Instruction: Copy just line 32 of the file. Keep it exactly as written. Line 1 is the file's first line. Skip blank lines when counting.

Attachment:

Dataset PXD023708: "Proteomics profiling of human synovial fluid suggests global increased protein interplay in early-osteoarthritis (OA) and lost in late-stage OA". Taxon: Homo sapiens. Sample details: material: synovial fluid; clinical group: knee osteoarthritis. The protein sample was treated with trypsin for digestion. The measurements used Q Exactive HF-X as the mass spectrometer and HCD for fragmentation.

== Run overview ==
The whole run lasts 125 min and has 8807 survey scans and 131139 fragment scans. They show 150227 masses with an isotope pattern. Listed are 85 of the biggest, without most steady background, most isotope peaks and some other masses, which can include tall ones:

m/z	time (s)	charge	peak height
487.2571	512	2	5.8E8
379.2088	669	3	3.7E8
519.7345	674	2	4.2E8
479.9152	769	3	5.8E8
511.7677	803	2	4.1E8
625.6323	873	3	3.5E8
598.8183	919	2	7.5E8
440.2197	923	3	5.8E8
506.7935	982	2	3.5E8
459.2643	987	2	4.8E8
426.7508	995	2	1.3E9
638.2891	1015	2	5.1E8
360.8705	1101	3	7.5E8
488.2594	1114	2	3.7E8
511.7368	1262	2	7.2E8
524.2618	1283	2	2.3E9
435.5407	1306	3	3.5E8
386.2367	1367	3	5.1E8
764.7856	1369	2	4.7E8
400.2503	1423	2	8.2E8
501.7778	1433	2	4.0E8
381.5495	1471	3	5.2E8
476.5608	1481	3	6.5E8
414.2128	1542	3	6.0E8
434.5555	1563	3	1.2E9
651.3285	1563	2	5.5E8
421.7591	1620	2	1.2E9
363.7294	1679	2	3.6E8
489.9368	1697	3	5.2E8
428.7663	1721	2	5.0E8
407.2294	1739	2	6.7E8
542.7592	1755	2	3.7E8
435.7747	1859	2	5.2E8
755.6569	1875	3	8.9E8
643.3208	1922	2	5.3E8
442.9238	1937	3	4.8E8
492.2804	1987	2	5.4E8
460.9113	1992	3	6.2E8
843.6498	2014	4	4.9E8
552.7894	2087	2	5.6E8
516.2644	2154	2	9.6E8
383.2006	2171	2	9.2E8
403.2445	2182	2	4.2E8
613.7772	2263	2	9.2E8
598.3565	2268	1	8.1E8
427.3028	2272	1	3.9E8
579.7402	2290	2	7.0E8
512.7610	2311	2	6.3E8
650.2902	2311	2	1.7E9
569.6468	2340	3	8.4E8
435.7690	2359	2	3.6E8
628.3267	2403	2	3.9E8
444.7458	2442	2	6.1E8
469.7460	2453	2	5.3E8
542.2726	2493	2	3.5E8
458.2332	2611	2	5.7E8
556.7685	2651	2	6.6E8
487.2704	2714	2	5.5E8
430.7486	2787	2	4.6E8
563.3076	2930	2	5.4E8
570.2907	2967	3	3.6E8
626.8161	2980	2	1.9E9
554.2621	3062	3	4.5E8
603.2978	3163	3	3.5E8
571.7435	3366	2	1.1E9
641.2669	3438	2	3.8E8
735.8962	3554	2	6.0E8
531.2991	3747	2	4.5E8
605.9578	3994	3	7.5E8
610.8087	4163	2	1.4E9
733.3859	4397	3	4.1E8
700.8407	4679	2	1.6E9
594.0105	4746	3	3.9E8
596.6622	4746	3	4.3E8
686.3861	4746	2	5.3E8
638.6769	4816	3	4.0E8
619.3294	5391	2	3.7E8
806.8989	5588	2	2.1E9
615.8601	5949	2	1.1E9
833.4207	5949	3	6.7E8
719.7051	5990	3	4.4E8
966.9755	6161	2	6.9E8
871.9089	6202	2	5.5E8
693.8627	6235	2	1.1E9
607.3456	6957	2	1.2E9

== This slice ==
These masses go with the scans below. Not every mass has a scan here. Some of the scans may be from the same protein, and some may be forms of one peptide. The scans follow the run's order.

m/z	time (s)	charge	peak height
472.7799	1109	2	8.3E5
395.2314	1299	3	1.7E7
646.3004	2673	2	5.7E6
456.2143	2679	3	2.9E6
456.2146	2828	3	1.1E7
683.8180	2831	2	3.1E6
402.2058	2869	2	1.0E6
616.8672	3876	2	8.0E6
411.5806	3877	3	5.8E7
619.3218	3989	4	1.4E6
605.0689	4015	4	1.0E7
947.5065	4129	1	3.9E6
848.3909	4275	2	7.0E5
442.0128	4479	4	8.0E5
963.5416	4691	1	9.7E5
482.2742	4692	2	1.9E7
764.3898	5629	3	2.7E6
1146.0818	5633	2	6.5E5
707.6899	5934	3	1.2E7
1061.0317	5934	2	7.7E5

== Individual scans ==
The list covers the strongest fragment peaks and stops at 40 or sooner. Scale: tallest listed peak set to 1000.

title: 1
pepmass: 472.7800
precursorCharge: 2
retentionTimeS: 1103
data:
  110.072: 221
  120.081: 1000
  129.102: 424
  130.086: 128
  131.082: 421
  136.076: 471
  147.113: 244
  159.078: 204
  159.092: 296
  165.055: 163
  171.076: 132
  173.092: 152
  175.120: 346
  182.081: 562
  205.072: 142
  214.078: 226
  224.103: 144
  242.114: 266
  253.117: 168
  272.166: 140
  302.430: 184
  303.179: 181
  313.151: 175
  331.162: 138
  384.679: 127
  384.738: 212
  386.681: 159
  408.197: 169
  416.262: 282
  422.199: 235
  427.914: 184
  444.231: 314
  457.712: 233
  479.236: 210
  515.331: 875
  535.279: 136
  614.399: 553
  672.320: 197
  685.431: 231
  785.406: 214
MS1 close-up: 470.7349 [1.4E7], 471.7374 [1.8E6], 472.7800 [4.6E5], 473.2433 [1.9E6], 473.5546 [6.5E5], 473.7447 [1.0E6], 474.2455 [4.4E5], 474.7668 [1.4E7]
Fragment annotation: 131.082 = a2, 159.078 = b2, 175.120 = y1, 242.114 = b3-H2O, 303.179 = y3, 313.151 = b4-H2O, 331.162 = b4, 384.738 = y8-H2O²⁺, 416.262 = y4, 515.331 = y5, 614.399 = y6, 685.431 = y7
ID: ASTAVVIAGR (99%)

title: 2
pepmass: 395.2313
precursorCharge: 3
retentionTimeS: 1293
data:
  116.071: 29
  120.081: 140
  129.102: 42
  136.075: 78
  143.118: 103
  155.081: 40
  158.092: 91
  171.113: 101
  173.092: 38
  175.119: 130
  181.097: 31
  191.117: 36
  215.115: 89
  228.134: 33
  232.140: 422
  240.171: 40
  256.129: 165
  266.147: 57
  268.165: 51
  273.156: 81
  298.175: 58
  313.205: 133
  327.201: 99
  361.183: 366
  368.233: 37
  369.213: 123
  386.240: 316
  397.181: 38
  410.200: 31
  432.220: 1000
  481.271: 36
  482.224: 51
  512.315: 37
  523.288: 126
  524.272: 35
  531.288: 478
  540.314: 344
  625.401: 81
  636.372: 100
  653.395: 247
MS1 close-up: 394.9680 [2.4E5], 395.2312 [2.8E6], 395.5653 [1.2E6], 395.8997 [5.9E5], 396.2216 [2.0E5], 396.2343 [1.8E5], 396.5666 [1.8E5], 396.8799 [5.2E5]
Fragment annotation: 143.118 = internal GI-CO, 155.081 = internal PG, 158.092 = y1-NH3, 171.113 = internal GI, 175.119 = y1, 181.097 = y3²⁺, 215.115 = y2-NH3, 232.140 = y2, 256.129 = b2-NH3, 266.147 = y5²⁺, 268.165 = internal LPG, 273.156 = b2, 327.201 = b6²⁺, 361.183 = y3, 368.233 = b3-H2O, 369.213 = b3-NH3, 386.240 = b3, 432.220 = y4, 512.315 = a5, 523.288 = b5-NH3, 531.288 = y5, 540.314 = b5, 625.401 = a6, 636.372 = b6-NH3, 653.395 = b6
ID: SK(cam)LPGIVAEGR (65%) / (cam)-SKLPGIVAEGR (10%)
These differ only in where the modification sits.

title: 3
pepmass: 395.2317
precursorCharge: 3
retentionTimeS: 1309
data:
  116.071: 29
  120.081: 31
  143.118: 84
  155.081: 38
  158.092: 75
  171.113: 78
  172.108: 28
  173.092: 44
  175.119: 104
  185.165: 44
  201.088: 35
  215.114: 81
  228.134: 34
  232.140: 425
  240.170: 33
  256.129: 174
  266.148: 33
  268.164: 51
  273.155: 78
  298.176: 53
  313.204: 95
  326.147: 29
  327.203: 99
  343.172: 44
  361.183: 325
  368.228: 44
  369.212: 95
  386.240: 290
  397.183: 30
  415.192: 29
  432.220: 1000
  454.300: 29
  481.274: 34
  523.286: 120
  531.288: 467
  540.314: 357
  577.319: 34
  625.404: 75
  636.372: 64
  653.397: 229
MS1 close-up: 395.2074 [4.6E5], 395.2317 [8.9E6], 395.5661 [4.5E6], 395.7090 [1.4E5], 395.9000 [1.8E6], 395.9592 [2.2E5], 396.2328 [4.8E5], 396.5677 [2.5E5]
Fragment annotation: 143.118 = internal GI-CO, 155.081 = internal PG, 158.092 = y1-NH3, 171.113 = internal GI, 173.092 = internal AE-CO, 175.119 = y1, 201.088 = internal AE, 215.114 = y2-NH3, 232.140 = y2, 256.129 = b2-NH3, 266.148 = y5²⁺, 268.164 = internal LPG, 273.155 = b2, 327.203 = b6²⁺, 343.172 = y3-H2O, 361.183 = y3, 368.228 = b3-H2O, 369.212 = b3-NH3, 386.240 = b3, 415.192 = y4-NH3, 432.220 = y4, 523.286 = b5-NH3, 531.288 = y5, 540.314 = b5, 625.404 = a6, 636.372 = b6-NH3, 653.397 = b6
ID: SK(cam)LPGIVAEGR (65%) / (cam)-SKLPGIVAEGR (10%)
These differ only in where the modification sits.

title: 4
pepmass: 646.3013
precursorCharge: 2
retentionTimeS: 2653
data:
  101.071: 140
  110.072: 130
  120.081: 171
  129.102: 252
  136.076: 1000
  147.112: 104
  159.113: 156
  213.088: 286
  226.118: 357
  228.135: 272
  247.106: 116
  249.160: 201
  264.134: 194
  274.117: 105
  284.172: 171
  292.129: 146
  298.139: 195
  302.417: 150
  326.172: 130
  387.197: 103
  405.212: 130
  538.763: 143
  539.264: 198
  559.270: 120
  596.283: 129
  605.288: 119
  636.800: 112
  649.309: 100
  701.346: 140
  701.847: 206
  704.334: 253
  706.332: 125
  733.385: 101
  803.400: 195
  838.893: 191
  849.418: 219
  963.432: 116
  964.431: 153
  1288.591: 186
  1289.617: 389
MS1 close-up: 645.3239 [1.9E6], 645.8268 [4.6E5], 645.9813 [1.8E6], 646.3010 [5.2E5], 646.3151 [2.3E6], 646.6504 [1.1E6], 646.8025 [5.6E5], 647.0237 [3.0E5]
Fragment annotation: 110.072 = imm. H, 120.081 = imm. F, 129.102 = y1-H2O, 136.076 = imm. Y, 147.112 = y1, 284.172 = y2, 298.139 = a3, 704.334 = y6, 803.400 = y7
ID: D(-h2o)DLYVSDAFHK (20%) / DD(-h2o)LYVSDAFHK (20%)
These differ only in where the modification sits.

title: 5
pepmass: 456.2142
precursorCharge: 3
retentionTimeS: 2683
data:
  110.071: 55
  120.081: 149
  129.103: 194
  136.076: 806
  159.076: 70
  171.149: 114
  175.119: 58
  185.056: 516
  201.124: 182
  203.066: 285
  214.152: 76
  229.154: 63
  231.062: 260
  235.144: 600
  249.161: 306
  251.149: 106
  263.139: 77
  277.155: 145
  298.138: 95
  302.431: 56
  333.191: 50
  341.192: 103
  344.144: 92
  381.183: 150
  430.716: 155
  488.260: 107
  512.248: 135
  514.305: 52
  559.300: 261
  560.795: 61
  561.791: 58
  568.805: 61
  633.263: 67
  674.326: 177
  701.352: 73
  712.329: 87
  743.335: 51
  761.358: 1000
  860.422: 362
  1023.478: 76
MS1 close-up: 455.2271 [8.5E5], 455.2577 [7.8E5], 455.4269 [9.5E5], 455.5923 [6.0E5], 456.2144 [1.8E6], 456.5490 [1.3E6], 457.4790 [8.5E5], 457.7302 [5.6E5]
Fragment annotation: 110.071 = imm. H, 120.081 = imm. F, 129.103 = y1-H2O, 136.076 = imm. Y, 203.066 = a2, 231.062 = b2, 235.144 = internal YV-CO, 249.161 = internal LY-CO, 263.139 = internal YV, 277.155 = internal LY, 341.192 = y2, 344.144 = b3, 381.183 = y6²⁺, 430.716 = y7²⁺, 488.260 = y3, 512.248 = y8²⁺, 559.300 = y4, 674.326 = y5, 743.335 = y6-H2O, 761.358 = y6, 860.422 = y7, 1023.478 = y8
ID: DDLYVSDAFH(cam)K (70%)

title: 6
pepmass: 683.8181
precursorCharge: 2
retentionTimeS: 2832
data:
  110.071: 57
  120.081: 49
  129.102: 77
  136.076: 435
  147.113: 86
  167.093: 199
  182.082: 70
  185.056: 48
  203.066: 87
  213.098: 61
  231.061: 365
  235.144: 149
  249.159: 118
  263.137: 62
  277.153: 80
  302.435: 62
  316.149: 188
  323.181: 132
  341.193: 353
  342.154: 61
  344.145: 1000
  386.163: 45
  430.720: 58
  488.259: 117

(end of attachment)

363.7294	1679	2	3.6E8